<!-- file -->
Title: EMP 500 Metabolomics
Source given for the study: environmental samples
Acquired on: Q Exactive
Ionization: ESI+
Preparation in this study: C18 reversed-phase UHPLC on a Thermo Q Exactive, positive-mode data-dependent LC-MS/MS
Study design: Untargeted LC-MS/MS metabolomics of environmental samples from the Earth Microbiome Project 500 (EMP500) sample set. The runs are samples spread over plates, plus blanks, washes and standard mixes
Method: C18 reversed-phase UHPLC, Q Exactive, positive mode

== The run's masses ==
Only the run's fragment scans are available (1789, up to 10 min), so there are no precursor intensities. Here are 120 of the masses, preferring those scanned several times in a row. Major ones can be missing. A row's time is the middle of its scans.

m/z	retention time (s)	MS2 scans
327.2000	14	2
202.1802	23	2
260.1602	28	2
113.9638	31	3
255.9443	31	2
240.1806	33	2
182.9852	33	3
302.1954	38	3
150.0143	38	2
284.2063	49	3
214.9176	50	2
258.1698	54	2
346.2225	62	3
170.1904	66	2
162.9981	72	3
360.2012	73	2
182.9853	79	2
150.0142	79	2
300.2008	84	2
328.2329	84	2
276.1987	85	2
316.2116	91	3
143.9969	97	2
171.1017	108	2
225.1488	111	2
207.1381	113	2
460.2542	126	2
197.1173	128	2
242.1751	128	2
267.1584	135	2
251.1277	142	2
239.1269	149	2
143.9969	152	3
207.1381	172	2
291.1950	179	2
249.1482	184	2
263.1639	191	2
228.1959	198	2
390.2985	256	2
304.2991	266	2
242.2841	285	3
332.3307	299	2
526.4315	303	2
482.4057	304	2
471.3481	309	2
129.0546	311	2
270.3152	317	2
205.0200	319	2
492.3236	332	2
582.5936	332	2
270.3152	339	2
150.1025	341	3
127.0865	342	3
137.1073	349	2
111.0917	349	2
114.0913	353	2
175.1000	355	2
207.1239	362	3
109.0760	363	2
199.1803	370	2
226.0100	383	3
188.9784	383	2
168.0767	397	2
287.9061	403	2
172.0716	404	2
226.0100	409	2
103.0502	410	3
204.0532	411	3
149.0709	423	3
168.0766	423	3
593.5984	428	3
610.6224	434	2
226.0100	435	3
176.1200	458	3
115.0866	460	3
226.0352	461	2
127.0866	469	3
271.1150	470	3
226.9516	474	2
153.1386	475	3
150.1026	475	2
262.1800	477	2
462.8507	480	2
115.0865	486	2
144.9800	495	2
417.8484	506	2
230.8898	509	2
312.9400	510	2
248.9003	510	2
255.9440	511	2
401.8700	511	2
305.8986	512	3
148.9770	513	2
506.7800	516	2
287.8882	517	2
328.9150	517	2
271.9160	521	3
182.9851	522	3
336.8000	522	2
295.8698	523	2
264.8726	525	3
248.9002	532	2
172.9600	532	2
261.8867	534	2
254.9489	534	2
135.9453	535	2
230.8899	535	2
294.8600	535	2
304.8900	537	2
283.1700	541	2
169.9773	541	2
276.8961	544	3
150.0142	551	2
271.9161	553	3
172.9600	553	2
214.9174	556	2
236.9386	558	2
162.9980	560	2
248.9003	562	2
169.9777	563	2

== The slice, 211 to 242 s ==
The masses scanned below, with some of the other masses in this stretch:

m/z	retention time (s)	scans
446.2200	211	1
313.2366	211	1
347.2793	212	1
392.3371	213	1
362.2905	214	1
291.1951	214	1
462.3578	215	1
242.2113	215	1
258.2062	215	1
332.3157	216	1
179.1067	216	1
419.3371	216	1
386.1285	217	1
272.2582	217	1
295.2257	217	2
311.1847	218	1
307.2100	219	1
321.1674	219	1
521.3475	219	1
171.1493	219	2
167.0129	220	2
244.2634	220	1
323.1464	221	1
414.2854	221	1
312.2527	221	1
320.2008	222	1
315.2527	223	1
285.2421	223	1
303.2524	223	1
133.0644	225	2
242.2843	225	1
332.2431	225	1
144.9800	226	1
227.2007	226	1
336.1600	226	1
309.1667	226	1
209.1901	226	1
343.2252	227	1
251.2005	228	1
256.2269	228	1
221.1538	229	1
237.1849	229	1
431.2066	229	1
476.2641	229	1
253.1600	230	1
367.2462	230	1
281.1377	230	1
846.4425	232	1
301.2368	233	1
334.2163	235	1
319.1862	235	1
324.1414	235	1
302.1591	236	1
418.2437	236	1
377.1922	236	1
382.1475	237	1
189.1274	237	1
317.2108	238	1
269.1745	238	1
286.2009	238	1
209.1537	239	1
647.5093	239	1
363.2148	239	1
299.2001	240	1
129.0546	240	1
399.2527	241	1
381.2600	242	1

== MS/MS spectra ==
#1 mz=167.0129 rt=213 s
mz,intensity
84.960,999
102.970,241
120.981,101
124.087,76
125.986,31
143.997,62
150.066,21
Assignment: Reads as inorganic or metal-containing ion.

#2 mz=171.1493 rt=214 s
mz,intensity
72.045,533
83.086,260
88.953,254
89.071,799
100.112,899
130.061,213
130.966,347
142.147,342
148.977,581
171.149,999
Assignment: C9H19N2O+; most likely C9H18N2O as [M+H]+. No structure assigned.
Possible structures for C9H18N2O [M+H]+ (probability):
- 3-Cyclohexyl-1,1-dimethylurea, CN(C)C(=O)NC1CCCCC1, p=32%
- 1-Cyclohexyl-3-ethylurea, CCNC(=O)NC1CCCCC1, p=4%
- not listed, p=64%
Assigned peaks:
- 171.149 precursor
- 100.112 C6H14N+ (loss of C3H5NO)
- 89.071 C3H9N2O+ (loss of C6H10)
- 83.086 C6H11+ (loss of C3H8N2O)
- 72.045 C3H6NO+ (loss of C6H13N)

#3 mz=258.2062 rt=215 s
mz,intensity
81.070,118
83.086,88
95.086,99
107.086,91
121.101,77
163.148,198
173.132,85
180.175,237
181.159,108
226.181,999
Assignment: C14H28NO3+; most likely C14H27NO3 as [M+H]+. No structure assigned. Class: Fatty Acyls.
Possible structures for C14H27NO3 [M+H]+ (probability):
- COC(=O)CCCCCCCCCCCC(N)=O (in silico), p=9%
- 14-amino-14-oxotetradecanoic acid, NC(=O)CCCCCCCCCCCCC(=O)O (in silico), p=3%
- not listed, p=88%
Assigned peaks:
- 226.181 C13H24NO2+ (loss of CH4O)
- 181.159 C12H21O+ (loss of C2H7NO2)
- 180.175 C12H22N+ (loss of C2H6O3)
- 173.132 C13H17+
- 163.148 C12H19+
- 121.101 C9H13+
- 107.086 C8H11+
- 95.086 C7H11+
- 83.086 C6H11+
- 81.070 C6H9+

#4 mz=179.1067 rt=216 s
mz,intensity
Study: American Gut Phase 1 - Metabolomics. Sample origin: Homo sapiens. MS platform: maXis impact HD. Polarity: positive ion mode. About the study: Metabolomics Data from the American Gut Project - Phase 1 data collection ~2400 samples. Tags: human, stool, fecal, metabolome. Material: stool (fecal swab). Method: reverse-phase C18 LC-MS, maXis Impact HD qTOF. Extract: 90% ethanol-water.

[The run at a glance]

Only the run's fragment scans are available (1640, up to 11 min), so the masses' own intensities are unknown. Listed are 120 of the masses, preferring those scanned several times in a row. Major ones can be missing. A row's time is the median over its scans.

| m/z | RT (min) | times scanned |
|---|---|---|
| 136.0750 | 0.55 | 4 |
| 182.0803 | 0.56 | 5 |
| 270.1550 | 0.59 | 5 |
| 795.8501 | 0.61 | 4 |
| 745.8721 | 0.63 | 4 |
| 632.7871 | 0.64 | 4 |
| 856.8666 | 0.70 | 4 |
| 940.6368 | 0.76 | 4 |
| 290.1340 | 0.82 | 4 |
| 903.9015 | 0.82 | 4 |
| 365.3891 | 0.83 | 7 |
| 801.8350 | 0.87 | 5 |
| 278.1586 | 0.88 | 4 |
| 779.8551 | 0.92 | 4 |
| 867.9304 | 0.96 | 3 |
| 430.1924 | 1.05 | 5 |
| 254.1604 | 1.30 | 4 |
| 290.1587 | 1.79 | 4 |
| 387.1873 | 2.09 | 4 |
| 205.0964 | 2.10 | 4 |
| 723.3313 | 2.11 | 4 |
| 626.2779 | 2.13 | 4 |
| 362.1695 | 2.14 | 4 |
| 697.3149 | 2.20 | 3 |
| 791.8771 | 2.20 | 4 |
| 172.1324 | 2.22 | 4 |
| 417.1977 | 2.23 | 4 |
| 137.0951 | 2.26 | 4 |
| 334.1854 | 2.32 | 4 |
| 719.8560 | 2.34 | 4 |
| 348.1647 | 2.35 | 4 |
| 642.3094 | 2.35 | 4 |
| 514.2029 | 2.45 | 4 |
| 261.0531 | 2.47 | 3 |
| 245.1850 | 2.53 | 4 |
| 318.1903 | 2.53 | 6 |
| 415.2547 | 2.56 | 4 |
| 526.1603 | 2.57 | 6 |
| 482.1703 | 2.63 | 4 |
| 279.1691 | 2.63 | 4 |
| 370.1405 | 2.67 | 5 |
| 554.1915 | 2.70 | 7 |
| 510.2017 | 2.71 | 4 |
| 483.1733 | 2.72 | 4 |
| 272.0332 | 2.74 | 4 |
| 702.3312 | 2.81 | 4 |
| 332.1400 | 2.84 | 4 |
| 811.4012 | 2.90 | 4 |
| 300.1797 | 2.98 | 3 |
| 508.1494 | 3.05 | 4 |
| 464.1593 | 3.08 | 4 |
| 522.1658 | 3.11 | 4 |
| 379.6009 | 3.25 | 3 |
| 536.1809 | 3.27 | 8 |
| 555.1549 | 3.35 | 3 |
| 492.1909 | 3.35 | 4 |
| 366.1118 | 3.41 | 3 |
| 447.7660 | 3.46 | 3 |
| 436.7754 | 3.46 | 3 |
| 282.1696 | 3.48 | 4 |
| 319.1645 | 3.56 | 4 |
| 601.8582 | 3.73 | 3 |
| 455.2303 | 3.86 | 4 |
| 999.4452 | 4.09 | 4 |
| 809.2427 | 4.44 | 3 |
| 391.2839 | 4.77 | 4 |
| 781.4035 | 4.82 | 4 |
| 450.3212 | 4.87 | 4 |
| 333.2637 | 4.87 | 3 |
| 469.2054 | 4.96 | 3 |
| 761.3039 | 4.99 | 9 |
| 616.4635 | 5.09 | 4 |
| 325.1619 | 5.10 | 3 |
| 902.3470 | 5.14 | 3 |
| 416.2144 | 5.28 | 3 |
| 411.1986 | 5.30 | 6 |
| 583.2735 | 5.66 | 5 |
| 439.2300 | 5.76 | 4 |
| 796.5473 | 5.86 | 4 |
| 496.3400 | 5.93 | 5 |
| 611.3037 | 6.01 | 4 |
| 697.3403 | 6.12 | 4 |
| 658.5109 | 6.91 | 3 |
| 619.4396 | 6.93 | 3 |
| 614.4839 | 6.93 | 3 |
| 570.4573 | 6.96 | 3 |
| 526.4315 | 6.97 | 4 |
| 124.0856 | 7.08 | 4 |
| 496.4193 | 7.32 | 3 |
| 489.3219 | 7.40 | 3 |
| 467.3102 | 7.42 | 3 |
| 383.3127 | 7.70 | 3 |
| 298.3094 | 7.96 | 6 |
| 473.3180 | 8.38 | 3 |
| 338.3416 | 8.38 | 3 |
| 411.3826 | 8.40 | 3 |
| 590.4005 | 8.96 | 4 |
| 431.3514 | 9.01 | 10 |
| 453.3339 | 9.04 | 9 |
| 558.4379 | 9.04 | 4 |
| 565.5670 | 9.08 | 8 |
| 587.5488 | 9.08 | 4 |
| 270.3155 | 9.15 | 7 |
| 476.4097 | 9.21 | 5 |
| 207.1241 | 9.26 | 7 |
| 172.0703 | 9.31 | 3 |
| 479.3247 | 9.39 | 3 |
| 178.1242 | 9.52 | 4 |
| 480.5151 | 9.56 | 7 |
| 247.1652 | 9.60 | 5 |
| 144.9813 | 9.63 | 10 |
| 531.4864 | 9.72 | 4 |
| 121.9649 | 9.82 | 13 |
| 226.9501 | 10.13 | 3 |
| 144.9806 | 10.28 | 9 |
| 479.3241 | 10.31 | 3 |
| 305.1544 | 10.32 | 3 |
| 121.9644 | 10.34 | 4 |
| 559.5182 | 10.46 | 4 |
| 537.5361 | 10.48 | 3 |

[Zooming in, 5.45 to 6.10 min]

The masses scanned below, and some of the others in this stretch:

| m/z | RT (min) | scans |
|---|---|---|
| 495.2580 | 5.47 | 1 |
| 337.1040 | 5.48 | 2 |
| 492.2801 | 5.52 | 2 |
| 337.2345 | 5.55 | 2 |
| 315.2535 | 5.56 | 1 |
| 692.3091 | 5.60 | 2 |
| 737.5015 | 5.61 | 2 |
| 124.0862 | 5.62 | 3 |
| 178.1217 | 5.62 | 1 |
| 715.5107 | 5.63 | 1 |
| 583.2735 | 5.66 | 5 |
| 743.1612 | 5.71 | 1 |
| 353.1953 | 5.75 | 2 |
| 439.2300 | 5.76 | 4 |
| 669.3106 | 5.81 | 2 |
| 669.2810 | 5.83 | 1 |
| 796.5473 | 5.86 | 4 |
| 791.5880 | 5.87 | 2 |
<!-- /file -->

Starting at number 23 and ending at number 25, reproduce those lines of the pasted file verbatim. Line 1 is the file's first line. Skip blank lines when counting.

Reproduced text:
346.2225	62	3
170.1904	66	2
162.9981	72	3